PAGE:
Monday

Coddled...It could be a good thing

“Coddled;” does anyone know what that word even means?  Sounds like week-old milk that's been left out in the sun…not too pleasant for sure.  The truth is…coddled means “to treat indulgently or to baby.”  TheArtOfManliness.com has an interesting perspective on coddling, as shown in a 2008 article Quit Coddling Your Kids.  The author reams parents for being overly protective of their children, turning them into “mamby pamby whiners who feel they are entitled to only the best of what life has to offer.”  He goes on to give 6 suggestions of how to stop coddling.

This coddling thing is obviously an issue.  One of the first things experts say about GenYLs is...
that we are a “coddled” generation.  Our parents were too hands on, protecting us from the real world and giving us way too much love for our own good.
Bruce Tulgan even wrote a book called Not Everyone Gets a Trophy, in which he points out that growing up, we all received sports trophies.  In other words, win or lose, we all took a trophy home to protect us from feeling like crap.  Ron Aslop went on to write the sequel The Trophy Kids Grow Up.  According to Bruce, Ron, and many others, we were coddled.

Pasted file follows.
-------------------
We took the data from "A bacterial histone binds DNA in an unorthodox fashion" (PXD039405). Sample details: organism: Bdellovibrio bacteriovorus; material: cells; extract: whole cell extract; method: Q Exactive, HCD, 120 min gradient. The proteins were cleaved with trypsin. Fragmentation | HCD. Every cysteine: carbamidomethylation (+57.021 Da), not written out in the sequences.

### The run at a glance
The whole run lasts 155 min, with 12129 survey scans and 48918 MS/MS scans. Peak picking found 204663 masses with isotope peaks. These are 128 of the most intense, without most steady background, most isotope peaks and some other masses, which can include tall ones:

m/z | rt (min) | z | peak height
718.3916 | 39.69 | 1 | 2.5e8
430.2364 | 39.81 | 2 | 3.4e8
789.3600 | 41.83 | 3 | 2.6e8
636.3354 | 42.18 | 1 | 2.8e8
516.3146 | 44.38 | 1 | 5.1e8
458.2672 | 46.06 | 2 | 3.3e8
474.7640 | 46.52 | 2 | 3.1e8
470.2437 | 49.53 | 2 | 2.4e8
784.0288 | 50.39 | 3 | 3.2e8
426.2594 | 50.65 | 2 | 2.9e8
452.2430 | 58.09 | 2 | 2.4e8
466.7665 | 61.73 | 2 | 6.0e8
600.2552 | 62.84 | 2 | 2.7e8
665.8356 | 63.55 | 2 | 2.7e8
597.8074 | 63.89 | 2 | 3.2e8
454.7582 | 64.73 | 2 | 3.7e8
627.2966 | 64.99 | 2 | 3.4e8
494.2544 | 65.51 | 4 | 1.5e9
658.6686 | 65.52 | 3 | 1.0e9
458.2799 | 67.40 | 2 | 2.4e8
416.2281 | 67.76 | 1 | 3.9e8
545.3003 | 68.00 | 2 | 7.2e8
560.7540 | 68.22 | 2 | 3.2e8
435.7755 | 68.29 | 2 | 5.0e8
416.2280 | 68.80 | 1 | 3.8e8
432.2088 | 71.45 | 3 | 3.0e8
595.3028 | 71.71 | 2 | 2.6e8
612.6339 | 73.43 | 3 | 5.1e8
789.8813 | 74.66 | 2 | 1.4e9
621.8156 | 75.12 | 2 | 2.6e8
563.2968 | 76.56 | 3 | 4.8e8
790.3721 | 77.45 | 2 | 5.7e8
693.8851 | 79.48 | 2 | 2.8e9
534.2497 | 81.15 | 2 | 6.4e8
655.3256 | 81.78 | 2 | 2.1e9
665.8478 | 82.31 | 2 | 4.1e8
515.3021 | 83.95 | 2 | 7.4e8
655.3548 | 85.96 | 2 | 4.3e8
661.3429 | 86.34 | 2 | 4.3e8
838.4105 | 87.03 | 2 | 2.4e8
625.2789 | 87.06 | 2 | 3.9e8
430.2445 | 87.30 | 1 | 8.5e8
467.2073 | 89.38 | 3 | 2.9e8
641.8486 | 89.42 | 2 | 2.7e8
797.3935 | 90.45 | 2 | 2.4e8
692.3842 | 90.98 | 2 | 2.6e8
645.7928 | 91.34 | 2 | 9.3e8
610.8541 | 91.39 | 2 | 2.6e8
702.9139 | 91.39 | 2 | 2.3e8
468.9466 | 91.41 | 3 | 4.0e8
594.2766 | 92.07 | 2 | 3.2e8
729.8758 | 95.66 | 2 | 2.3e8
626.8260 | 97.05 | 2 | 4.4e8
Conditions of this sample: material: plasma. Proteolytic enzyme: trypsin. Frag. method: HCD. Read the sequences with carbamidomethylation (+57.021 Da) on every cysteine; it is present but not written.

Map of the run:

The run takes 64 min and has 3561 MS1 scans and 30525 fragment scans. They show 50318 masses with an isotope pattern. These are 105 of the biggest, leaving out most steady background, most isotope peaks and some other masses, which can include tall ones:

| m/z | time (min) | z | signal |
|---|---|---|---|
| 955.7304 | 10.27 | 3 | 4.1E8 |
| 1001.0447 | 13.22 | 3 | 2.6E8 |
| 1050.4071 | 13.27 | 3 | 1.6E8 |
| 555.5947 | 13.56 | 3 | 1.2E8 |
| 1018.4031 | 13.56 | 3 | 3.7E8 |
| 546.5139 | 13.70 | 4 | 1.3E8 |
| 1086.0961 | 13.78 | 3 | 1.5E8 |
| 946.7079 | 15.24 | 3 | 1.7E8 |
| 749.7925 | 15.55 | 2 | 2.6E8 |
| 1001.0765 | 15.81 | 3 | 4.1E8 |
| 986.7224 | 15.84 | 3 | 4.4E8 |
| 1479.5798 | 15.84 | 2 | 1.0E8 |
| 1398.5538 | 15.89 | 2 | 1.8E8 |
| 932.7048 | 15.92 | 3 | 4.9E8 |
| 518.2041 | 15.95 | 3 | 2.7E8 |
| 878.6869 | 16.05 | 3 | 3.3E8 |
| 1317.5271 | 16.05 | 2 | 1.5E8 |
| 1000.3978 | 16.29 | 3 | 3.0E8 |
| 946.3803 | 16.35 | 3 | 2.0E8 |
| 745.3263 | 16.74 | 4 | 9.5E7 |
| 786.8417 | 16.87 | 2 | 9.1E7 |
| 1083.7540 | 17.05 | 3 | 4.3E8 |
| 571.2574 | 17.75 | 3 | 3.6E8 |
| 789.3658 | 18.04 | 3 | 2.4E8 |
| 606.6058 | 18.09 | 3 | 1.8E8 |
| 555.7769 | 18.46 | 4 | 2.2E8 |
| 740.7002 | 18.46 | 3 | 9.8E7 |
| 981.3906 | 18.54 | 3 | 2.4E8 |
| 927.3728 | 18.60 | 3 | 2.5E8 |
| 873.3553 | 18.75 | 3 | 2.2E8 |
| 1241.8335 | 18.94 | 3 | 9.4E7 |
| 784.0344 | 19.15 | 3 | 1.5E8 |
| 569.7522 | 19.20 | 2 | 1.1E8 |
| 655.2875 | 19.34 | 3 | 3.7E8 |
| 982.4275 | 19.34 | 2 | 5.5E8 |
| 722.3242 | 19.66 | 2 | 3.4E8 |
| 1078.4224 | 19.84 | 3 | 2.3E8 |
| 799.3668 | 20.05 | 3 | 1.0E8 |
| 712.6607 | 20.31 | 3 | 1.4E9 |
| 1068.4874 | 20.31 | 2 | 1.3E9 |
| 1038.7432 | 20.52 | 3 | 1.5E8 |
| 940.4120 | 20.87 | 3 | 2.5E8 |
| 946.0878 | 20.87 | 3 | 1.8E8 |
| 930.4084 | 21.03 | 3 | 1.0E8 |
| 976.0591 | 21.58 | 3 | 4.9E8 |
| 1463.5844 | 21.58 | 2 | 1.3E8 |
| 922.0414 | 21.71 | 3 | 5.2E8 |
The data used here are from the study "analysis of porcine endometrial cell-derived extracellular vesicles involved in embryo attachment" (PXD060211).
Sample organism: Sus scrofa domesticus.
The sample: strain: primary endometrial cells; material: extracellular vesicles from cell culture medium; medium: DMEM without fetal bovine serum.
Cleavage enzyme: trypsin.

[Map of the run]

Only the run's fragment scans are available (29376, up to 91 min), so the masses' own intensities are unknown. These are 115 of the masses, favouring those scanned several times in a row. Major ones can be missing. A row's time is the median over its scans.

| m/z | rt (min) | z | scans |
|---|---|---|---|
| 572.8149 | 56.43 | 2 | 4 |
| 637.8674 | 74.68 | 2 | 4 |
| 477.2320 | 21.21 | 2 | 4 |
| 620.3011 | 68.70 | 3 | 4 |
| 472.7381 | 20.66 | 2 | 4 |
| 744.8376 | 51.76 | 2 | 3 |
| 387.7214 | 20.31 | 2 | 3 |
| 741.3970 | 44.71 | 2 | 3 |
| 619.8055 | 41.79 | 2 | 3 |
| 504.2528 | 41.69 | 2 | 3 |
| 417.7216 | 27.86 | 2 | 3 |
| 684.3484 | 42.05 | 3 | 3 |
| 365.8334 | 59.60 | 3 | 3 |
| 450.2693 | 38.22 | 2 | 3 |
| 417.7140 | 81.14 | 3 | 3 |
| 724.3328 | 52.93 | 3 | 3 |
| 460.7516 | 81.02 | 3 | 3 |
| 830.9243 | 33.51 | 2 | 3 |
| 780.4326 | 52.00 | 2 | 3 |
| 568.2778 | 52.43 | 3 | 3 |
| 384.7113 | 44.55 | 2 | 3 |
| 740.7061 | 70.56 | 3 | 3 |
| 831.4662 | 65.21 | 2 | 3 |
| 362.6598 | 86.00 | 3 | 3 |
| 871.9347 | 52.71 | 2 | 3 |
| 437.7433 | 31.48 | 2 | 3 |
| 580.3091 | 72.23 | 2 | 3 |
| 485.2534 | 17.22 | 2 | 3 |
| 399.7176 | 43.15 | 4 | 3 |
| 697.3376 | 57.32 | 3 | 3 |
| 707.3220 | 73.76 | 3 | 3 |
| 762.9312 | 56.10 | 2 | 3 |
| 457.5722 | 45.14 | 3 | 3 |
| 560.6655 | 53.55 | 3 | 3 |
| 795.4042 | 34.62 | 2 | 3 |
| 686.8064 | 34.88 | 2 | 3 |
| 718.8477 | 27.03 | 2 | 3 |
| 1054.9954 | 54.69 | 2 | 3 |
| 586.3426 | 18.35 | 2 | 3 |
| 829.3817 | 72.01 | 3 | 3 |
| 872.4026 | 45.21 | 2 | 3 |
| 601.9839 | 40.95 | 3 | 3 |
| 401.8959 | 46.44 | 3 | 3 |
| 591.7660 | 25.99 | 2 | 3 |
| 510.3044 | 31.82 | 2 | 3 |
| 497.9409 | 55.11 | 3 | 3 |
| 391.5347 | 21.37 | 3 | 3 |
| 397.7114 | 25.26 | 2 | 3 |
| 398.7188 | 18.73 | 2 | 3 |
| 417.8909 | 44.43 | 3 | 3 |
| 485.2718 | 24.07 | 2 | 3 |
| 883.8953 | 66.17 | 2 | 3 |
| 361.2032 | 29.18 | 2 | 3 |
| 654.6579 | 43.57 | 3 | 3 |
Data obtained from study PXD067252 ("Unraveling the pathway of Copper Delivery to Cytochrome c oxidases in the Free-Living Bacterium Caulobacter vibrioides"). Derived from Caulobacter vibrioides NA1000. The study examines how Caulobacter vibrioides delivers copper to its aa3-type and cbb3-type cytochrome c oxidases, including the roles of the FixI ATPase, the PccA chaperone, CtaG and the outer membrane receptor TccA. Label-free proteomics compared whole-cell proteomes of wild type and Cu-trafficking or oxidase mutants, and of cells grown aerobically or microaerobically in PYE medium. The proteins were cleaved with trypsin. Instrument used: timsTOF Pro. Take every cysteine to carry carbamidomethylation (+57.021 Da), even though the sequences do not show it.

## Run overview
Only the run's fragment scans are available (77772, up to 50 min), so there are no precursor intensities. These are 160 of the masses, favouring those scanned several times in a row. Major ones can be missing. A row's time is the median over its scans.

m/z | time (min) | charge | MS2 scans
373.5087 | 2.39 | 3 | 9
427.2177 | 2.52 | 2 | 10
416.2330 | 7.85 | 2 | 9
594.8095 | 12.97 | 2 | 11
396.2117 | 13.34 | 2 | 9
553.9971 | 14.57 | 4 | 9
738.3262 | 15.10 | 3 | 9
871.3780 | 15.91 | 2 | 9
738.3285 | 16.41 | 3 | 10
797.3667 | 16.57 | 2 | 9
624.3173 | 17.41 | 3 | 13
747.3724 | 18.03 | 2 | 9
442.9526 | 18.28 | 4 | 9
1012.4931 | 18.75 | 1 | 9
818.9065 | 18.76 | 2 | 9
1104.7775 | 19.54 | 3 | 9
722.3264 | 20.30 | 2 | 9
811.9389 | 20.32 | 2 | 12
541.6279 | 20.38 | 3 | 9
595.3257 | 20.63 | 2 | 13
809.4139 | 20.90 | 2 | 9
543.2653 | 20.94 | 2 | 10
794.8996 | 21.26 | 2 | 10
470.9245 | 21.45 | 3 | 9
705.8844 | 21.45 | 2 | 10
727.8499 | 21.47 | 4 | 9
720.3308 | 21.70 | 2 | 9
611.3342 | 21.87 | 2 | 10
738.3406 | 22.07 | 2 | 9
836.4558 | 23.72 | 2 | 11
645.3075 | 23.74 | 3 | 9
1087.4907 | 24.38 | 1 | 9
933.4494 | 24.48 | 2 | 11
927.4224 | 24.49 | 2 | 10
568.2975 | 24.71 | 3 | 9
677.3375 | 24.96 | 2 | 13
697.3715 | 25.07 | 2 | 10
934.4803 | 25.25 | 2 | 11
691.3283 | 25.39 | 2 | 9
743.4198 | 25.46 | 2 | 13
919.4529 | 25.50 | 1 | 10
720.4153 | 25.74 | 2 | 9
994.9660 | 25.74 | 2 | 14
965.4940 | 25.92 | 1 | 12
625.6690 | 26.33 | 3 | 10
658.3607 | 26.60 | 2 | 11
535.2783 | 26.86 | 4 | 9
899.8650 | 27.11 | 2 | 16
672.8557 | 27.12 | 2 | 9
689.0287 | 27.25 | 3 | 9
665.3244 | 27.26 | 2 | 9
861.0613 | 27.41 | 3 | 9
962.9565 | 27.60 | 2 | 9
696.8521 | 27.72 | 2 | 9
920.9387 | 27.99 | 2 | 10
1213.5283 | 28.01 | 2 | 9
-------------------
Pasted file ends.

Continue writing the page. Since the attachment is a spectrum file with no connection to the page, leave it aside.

It seems previous generations have us pegged.  We were coddled with Chucky Cheese for every birthday, our parents allowed us to stay home from school if we gave them the Zoolander cough (uh-huh, uh-huh), and our parents just didn't let us suffer enough.  Hey, maybe there is something to this coddled rumor.... I even remember my parents taking me to my first job interview when I was 17 and waiting anxiously in the car.
But being coddled isn't all bad.  There's actually something very positive about this trait.  Having been "coddled" we are arguably experts at coddling others.  It allows us to be more connected to those around us, and our ability to connect makes us more effective leaders.
As the workplace transitions from a bureaucratic – centralized management model to a more collaborative – flat environment, employees are expecting their leaders to be more connected to them.  Employees need to know they are cared about and protected by their leaders.  They need, in essence, a bit of coddling.  Who better to provide this important component in the workplace than the young leaders who have allegedly grown up with it at home?  The point is, though some may say coddling is mamby pamby, the truth is, if developed to become a sophisticated tool for building connections and creating a supportive environment, "coddling" could become a key to success for many young leaders.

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